IELTS Speaking Test Part 1 Question Types: Closed Questions

IELTS Speaking Test
Part 1 Question Types:
Closed Questions

Part 1 of the IELTS Speaking Test Part 1 features 12 Questions on 3 different topics.

In the past, topics have ranged from Chocolate and Mirrors to Shoes and Magazines, so preparing for these random and oddly specific topics can be challenging. But don’t worry, you don’t have to practise every single topic in the under the sun in order to be ready for the exam.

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A much easier way to prepare is by familiarising yourself with the IELTS Part 1 Question Types.

IELTS Speaking Test Part 1 Question Types:

With this knowledge, you can even make your own questions to practise talking about a specific topic, or get really comfortable with IELTS Speaking questions.

Below, I’ve provided examples of Closed Questions. I’ll help you with grammar tips, as well as high band IELTS example questions and answers, so you can be confident you are demonstrating the best of your English skills!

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What are Closed Questions?

Listen to the audio clip (there is also a transcript below) for an explanation. 

“Do you like fruit?

“Can you ride a bike?”

“Is it cold in your country?”

“These are all called Closed Questions, because you can answer these questions with “Yes” or “No.” You can even say “Sort of…” and then explain yourself.

Part 1 of the IELTS Speaking Test focuses mainly on you – your opinions, your preferences, your hobbies, your family and so on. So closed questions are common in Part 1 because they allow you to share your opinions and preferences quickly, without going into incredible amounts of detail. From the examiner’s point of view, they want to see how comfortably you can talk about yourself as well as ordinary, daily objects or topics.”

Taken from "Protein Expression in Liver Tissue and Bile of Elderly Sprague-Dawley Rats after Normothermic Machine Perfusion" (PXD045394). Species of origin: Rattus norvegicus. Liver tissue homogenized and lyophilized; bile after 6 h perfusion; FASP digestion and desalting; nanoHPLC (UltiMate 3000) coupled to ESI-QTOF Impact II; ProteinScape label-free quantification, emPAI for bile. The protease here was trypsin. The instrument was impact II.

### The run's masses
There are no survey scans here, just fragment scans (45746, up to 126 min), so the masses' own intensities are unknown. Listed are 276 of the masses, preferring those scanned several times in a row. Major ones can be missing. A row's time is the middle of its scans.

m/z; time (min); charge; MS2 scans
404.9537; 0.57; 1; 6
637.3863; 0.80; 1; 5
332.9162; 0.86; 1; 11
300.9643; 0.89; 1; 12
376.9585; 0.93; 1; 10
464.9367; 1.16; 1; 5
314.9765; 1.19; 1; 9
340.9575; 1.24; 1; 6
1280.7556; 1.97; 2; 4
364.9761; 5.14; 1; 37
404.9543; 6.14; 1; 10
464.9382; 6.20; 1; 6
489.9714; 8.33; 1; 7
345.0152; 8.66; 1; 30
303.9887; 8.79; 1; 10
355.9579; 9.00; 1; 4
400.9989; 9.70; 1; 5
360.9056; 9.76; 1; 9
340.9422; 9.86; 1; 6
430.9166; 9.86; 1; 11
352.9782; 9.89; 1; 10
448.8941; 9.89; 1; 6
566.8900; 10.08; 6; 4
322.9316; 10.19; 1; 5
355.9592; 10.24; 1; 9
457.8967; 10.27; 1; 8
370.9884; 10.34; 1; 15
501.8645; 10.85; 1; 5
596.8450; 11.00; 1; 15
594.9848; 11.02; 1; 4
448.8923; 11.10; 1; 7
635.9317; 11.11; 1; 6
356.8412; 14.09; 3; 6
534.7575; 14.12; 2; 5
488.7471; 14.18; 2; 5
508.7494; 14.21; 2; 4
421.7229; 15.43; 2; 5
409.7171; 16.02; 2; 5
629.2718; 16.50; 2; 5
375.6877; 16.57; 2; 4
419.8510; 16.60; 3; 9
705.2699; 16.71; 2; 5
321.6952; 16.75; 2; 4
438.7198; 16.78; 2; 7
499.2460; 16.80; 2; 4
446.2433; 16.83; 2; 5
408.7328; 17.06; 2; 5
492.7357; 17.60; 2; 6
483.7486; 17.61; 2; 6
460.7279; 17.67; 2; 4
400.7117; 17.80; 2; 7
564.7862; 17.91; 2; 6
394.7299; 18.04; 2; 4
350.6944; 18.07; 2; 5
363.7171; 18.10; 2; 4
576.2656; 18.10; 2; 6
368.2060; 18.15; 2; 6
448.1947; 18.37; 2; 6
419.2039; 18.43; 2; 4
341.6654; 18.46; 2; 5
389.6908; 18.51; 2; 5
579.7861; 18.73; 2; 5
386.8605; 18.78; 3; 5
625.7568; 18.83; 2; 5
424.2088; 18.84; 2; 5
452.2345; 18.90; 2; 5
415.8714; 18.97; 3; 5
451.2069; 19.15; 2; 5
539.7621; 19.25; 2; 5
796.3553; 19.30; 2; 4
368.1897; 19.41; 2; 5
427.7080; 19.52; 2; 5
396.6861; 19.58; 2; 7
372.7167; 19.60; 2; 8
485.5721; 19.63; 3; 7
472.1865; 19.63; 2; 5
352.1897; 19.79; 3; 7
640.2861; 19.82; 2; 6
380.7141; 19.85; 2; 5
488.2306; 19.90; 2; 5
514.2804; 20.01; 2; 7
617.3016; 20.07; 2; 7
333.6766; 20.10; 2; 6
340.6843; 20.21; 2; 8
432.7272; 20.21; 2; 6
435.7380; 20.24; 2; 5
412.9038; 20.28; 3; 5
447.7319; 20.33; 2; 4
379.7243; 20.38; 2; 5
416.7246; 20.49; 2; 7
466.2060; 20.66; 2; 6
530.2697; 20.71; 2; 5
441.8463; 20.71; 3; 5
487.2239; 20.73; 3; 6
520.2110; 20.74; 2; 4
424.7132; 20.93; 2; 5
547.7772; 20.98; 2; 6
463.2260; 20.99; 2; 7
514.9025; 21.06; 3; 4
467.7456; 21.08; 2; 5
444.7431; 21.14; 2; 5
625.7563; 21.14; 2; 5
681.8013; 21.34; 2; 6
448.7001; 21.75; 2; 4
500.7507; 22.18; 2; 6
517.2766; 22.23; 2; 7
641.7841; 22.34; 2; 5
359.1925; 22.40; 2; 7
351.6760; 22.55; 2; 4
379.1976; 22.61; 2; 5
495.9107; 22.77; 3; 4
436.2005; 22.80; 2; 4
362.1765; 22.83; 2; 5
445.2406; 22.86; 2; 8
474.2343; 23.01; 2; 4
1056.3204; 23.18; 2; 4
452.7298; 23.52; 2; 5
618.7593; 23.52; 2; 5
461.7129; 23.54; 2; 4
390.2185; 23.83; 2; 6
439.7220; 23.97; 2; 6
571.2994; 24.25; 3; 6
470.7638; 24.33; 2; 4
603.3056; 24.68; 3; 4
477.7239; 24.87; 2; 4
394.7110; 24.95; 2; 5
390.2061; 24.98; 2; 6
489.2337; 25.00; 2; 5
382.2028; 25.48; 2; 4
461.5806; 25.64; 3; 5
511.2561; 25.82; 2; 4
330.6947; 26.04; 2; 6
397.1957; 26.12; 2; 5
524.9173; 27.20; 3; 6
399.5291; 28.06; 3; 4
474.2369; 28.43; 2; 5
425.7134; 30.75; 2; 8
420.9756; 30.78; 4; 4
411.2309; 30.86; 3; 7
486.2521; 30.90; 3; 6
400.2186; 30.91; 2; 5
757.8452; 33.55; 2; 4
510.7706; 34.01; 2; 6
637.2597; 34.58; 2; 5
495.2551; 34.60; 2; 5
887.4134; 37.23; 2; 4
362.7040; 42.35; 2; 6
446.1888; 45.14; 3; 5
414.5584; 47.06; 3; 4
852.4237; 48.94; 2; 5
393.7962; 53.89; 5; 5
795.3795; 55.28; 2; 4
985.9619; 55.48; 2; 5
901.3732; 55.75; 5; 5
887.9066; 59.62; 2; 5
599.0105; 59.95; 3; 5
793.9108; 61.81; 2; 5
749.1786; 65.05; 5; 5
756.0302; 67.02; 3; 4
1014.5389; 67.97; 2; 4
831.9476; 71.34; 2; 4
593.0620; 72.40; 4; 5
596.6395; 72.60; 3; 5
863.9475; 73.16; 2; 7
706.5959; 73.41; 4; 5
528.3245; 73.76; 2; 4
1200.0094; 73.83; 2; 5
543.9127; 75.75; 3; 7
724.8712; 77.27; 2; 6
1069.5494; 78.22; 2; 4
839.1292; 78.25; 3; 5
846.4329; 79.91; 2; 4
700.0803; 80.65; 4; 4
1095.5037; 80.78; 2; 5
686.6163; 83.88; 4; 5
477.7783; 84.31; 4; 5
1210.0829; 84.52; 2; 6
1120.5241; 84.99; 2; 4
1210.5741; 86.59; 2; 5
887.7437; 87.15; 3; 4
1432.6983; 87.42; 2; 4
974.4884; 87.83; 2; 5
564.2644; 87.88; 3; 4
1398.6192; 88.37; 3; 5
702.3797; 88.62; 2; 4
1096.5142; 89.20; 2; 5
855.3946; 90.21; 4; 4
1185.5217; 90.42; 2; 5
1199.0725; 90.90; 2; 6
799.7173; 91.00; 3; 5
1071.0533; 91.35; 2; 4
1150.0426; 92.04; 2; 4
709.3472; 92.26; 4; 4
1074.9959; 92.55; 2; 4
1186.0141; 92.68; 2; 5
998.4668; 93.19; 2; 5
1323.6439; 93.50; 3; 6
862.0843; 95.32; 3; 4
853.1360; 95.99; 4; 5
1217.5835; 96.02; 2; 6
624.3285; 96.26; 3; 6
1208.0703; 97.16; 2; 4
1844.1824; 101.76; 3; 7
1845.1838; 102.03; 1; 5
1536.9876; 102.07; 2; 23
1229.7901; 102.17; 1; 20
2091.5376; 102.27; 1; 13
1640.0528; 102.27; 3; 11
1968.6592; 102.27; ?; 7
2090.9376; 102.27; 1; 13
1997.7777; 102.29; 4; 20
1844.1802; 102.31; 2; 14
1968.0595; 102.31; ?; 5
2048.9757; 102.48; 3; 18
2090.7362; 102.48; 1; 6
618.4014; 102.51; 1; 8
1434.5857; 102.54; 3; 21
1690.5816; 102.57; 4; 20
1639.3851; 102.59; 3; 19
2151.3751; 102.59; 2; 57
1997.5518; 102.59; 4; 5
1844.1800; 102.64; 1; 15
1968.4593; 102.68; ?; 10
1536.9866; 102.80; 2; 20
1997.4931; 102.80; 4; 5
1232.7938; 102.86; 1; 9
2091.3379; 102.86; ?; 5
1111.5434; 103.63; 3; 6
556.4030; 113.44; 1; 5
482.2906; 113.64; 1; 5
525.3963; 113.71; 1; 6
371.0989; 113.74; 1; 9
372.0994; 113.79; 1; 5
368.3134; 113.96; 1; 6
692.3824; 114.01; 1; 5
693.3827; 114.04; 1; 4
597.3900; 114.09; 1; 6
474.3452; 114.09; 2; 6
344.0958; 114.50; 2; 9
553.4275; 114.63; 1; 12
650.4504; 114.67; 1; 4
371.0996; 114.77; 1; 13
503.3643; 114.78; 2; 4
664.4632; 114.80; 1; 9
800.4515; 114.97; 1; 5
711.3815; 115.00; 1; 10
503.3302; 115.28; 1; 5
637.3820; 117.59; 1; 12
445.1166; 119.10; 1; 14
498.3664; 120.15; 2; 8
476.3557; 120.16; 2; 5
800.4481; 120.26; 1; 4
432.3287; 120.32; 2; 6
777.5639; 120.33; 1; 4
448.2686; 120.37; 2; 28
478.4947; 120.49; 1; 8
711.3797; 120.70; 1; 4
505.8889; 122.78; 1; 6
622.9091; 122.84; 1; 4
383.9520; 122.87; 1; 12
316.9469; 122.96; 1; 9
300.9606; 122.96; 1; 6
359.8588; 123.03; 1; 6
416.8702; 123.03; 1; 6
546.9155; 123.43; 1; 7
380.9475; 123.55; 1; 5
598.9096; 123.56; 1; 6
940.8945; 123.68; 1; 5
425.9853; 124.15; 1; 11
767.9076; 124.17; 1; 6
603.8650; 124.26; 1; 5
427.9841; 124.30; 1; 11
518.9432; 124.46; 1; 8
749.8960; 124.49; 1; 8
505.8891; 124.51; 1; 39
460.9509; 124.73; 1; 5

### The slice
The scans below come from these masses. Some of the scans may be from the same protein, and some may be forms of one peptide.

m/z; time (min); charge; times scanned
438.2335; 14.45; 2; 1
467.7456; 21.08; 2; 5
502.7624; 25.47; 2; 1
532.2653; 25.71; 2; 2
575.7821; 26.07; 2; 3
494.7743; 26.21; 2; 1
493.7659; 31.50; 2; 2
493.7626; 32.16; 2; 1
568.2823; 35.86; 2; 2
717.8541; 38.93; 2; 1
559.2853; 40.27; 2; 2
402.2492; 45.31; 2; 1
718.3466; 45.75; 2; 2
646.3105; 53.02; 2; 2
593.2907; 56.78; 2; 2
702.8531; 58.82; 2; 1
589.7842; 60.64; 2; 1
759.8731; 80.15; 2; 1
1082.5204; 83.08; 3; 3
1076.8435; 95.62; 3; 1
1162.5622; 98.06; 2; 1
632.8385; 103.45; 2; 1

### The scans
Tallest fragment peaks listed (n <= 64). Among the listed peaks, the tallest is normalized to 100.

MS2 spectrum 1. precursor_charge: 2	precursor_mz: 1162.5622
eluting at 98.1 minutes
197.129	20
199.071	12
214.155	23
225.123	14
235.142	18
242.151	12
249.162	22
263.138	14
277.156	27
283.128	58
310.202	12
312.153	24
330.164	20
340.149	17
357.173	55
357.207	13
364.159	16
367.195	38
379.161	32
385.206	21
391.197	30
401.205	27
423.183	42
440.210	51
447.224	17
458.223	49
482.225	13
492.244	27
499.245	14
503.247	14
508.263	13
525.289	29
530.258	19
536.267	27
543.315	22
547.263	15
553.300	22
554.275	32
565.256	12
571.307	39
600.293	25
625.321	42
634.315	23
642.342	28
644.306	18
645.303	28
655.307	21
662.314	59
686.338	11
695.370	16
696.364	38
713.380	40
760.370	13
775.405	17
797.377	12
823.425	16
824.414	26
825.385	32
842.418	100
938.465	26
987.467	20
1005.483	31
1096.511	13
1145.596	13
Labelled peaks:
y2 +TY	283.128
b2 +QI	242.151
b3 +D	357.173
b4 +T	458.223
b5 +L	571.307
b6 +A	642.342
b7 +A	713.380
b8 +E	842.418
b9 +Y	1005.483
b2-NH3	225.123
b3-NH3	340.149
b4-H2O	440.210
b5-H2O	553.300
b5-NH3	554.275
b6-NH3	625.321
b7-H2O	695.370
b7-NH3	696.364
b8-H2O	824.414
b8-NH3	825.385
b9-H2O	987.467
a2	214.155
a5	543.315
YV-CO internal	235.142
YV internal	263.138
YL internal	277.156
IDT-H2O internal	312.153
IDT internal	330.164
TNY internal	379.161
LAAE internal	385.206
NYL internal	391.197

Here is a complete list of Closed Questions:

  • “Do you / Can you / Is it / Are you / Did you / Were you / Have you / Are there?”

Listen to some Part 1 IELTS Example Questions:

  • Do you like reading?

  • Can you play any musical instruments?

  • Is it often sunny where you live?

  • Are you working at the moment?

  • Did you enjoy playing sports when you were younger?

  • Were you a good student at school?

  • Have you been abroad before?

  • Are there many places to eat out in your neighbourhood?

How to answer Closed Questions

Always answer the question directly. The examiner must see that you understand, before you start sharing and explaining any further. 

Important tip: use the same modal verb as the question.

  • Do you like reading?

Yes I do

No I don’t

  • Can you play any musical instruments?

Yes I can

No I can’t

  • Is it often sunny where you live?

Yes it is

No it isn’t

  • Are you working at the moment?

Yes I am

No I’m not

  • Did you enjoy playing sports when you were younger?

Yes I did

No I didn’t

  • Were you a good student at school?

Yes I was

No I wasn’t

  • Have you been abroad before?

Yes I have

No I haven’t

  • Are there many places to eat out in your neighbourhood?

Yes there are

No there aren’t